Men who maintain higher levels of cardiorespiratory fitness may be able to delay blood cholesterol level increases that typically occur with aging by up to 15 years.
Men who maintain higher levels of cardiorespiratory fitness, defined as the body’s ability to supply oxygen to the muscles during exercise and the muscles’ ability to use that oxygen, may be able to delay blood cholesterol level increases that typically occur with aging by up to 15 years, according to the results of a recent study.
The study, published in the Journal of the American College of Cardiology, examined data on 11,418 individuals who were observed during health examinations between 1970 and 2006. The patients’ cardiorespiratory fitness was measured using a treadmill test, while their levels of total cholesterol, low-density lipoprotein cholesterol, high-density lipoprotein (HDL) cholesterol, non—high-density lipoprotein cholesterol and triglycerides were also assessed.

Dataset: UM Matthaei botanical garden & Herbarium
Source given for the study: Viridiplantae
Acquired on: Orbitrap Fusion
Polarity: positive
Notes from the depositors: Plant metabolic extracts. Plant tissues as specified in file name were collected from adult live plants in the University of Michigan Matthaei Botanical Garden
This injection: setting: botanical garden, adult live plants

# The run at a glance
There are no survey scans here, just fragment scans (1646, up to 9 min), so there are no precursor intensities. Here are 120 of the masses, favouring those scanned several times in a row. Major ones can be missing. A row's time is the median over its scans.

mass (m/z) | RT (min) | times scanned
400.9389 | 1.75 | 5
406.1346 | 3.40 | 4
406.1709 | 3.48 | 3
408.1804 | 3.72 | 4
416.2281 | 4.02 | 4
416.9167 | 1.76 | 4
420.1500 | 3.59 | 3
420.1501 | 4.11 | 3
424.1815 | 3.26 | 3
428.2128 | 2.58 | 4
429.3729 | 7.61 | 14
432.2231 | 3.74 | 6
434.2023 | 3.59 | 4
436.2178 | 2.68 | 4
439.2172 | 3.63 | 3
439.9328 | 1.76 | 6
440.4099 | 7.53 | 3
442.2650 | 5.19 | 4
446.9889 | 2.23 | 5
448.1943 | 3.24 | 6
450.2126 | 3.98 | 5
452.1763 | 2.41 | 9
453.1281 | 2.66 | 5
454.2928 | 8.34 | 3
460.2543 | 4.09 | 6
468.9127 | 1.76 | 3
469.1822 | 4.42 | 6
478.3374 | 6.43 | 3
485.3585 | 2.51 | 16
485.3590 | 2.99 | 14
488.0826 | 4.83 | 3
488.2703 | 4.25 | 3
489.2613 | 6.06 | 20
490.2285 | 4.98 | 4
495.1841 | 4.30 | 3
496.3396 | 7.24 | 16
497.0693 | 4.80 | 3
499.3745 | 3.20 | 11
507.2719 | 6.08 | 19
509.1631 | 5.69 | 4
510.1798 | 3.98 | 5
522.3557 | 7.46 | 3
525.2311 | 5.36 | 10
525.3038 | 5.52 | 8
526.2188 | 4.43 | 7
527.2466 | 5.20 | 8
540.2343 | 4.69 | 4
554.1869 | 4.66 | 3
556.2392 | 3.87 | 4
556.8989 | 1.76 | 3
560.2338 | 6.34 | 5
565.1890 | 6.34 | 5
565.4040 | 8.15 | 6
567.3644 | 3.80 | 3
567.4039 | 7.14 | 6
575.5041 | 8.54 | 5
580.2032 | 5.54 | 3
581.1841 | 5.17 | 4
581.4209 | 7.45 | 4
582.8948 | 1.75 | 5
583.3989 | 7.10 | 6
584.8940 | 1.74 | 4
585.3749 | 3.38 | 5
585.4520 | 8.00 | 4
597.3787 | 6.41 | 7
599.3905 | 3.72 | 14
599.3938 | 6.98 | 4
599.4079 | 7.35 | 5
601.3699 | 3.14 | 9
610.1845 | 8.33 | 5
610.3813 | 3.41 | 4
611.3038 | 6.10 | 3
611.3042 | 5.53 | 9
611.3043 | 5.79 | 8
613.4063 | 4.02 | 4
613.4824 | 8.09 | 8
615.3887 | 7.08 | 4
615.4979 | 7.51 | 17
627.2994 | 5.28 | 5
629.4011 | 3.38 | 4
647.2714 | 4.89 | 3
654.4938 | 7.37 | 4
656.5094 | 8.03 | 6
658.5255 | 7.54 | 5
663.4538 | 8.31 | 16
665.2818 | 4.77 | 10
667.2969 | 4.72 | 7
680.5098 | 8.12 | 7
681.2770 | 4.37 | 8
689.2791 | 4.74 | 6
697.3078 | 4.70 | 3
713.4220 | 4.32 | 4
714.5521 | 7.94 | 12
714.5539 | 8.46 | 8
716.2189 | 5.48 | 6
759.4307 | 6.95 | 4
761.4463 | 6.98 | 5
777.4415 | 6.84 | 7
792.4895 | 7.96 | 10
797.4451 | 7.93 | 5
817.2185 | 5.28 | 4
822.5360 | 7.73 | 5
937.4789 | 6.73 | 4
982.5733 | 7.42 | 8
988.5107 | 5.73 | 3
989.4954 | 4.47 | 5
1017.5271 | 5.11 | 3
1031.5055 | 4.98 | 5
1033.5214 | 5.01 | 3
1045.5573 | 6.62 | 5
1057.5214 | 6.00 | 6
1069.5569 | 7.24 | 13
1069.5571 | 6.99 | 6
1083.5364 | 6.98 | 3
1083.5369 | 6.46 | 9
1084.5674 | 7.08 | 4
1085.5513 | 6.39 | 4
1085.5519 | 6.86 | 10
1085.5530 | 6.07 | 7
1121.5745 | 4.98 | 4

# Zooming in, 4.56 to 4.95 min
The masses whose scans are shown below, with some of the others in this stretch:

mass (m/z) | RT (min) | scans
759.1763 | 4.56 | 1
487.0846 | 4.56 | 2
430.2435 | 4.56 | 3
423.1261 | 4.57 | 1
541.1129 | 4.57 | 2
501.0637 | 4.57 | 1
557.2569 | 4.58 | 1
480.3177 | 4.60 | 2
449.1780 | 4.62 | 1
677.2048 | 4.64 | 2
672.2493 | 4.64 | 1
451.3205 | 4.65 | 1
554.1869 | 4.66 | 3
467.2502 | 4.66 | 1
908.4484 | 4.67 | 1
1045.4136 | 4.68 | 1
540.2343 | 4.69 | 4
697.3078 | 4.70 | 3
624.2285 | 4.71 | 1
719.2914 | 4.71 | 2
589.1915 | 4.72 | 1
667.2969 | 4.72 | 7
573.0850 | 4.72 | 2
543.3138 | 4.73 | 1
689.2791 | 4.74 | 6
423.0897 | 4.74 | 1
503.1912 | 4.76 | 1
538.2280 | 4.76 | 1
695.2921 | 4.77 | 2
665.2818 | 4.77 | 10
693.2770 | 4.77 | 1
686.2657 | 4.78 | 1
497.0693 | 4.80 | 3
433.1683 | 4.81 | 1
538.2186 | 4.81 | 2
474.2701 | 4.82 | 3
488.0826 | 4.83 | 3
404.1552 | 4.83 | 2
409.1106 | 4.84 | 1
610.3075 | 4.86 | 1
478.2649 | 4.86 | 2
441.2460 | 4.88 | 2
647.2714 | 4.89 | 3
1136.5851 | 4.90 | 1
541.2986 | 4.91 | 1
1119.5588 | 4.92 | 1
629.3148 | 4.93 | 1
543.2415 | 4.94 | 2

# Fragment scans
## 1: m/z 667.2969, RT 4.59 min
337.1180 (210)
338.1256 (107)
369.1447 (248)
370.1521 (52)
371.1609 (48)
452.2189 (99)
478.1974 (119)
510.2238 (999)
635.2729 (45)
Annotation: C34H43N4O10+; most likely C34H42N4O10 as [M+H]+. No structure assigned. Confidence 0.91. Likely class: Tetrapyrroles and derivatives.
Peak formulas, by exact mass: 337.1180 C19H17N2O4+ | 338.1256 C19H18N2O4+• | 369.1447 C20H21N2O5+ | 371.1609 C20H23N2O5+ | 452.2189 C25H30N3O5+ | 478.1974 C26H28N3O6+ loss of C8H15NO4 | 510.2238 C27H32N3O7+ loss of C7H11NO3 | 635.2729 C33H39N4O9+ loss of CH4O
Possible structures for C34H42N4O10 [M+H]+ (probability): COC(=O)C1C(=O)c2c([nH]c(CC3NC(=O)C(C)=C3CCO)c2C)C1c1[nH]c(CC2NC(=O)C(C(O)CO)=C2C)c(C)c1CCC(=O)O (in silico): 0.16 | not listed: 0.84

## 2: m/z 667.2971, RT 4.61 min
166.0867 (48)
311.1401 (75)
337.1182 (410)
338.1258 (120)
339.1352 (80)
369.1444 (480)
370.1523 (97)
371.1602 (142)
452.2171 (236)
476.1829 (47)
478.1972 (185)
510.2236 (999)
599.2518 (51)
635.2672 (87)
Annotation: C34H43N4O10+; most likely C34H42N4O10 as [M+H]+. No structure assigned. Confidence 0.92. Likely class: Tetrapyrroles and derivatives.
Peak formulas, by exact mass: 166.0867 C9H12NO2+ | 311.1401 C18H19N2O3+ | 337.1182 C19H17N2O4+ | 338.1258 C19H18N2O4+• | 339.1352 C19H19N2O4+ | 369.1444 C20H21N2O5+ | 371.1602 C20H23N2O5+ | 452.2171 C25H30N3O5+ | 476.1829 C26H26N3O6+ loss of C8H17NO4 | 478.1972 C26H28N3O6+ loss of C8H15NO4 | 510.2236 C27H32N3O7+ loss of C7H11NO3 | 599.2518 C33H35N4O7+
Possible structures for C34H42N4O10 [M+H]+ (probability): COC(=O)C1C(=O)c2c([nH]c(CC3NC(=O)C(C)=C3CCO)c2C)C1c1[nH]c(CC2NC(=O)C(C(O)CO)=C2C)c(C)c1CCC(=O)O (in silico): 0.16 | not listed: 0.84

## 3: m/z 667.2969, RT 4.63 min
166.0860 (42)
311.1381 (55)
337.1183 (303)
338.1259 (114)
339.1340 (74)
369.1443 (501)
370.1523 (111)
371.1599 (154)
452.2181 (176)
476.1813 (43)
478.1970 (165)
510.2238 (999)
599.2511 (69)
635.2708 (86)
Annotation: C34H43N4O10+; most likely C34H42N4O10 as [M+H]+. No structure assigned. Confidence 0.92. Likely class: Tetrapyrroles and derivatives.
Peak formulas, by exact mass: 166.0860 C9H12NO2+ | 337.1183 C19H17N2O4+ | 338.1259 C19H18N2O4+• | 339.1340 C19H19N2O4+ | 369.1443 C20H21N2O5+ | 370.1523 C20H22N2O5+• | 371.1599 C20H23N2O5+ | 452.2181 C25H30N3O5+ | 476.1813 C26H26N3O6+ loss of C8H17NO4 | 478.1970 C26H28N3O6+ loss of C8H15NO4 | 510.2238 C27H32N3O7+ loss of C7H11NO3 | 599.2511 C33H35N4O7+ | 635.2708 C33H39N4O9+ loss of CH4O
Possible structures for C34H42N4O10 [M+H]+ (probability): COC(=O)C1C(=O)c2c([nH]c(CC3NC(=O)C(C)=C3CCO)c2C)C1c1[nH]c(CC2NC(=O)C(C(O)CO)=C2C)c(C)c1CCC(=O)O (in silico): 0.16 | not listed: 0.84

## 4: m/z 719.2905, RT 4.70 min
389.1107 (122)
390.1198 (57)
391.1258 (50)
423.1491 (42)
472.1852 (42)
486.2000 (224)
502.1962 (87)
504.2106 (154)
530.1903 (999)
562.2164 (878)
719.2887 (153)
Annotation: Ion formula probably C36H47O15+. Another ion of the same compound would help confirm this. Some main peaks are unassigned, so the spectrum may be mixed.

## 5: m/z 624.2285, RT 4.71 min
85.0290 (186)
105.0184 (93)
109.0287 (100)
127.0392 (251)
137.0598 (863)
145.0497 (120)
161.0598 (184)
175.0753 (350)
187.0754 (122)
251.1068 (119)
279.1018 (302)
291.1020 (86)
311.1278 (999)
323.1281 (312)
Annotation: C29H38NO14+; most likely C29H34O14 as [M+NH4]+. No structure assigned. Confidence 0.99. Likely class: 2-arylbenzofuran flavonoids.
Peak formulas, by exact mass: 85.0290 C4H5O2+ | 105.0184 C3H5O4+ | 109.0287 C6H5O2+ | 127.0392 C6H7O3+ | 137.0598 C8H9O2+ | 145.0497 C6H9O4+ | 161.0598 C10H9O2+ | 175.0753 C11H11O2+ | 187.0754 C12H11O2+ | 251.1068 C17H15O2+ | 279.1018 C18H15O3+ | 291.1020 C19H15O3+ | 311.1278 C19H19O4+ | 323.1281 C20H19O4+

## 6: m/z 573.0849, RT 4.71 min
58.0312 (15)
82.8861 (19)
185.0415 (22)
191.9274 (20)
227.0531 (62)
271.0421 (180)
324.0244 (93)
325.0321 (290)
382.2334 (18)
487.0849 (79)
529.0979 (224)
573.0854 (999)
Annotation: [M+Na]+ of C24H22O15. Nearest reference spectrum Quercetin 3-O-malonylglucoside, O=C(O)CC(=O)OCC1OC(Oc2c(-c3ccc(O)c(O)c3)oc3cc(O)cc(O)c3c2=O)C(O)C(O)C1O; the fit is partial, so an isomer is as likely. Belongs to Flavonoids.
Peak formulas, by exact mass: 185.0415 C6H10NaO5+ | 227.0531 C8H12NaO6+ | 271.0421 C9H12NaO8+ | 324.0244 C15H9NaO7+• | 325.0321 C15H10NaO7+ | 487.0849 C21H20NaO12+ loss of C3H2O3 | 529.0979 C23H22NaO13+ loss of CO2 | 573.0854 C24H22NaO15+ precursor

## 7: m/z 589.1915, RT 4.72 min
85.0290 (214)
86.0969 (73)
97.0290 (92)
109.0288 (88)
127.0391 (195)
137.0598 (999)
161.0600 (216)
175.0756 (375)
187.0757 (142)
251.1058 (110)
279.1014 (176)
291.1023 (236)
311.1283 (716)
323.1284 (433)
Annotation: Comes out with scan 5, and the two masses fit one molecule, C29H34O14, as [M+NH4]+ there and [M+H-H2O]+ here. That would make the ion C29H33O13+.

The research team found that men with lower levels of cardiorespiratory fitness had a greater risk of developing high cholesterol in their early 30s, while those with high fitness levels did not experience this increase until their mid-40s. Additionally, men with low cardiorespiratory fitness reached abnormal HDL and non-HDL cholesterol levels around their early 20s and mid-30s, respectively, while those with higher fitness maintained normal levels throughout their entire lives.
“These findings suggest that improving cardiorespiratory fitness levels may delay the onset of dyslipidemia,” said lead author Yong-Moon Mark Park, MD, in a press release. “Promoting this healthy lifestyle factor may also help to reduce the risk of atherosclerosis and cardiovascular disease.”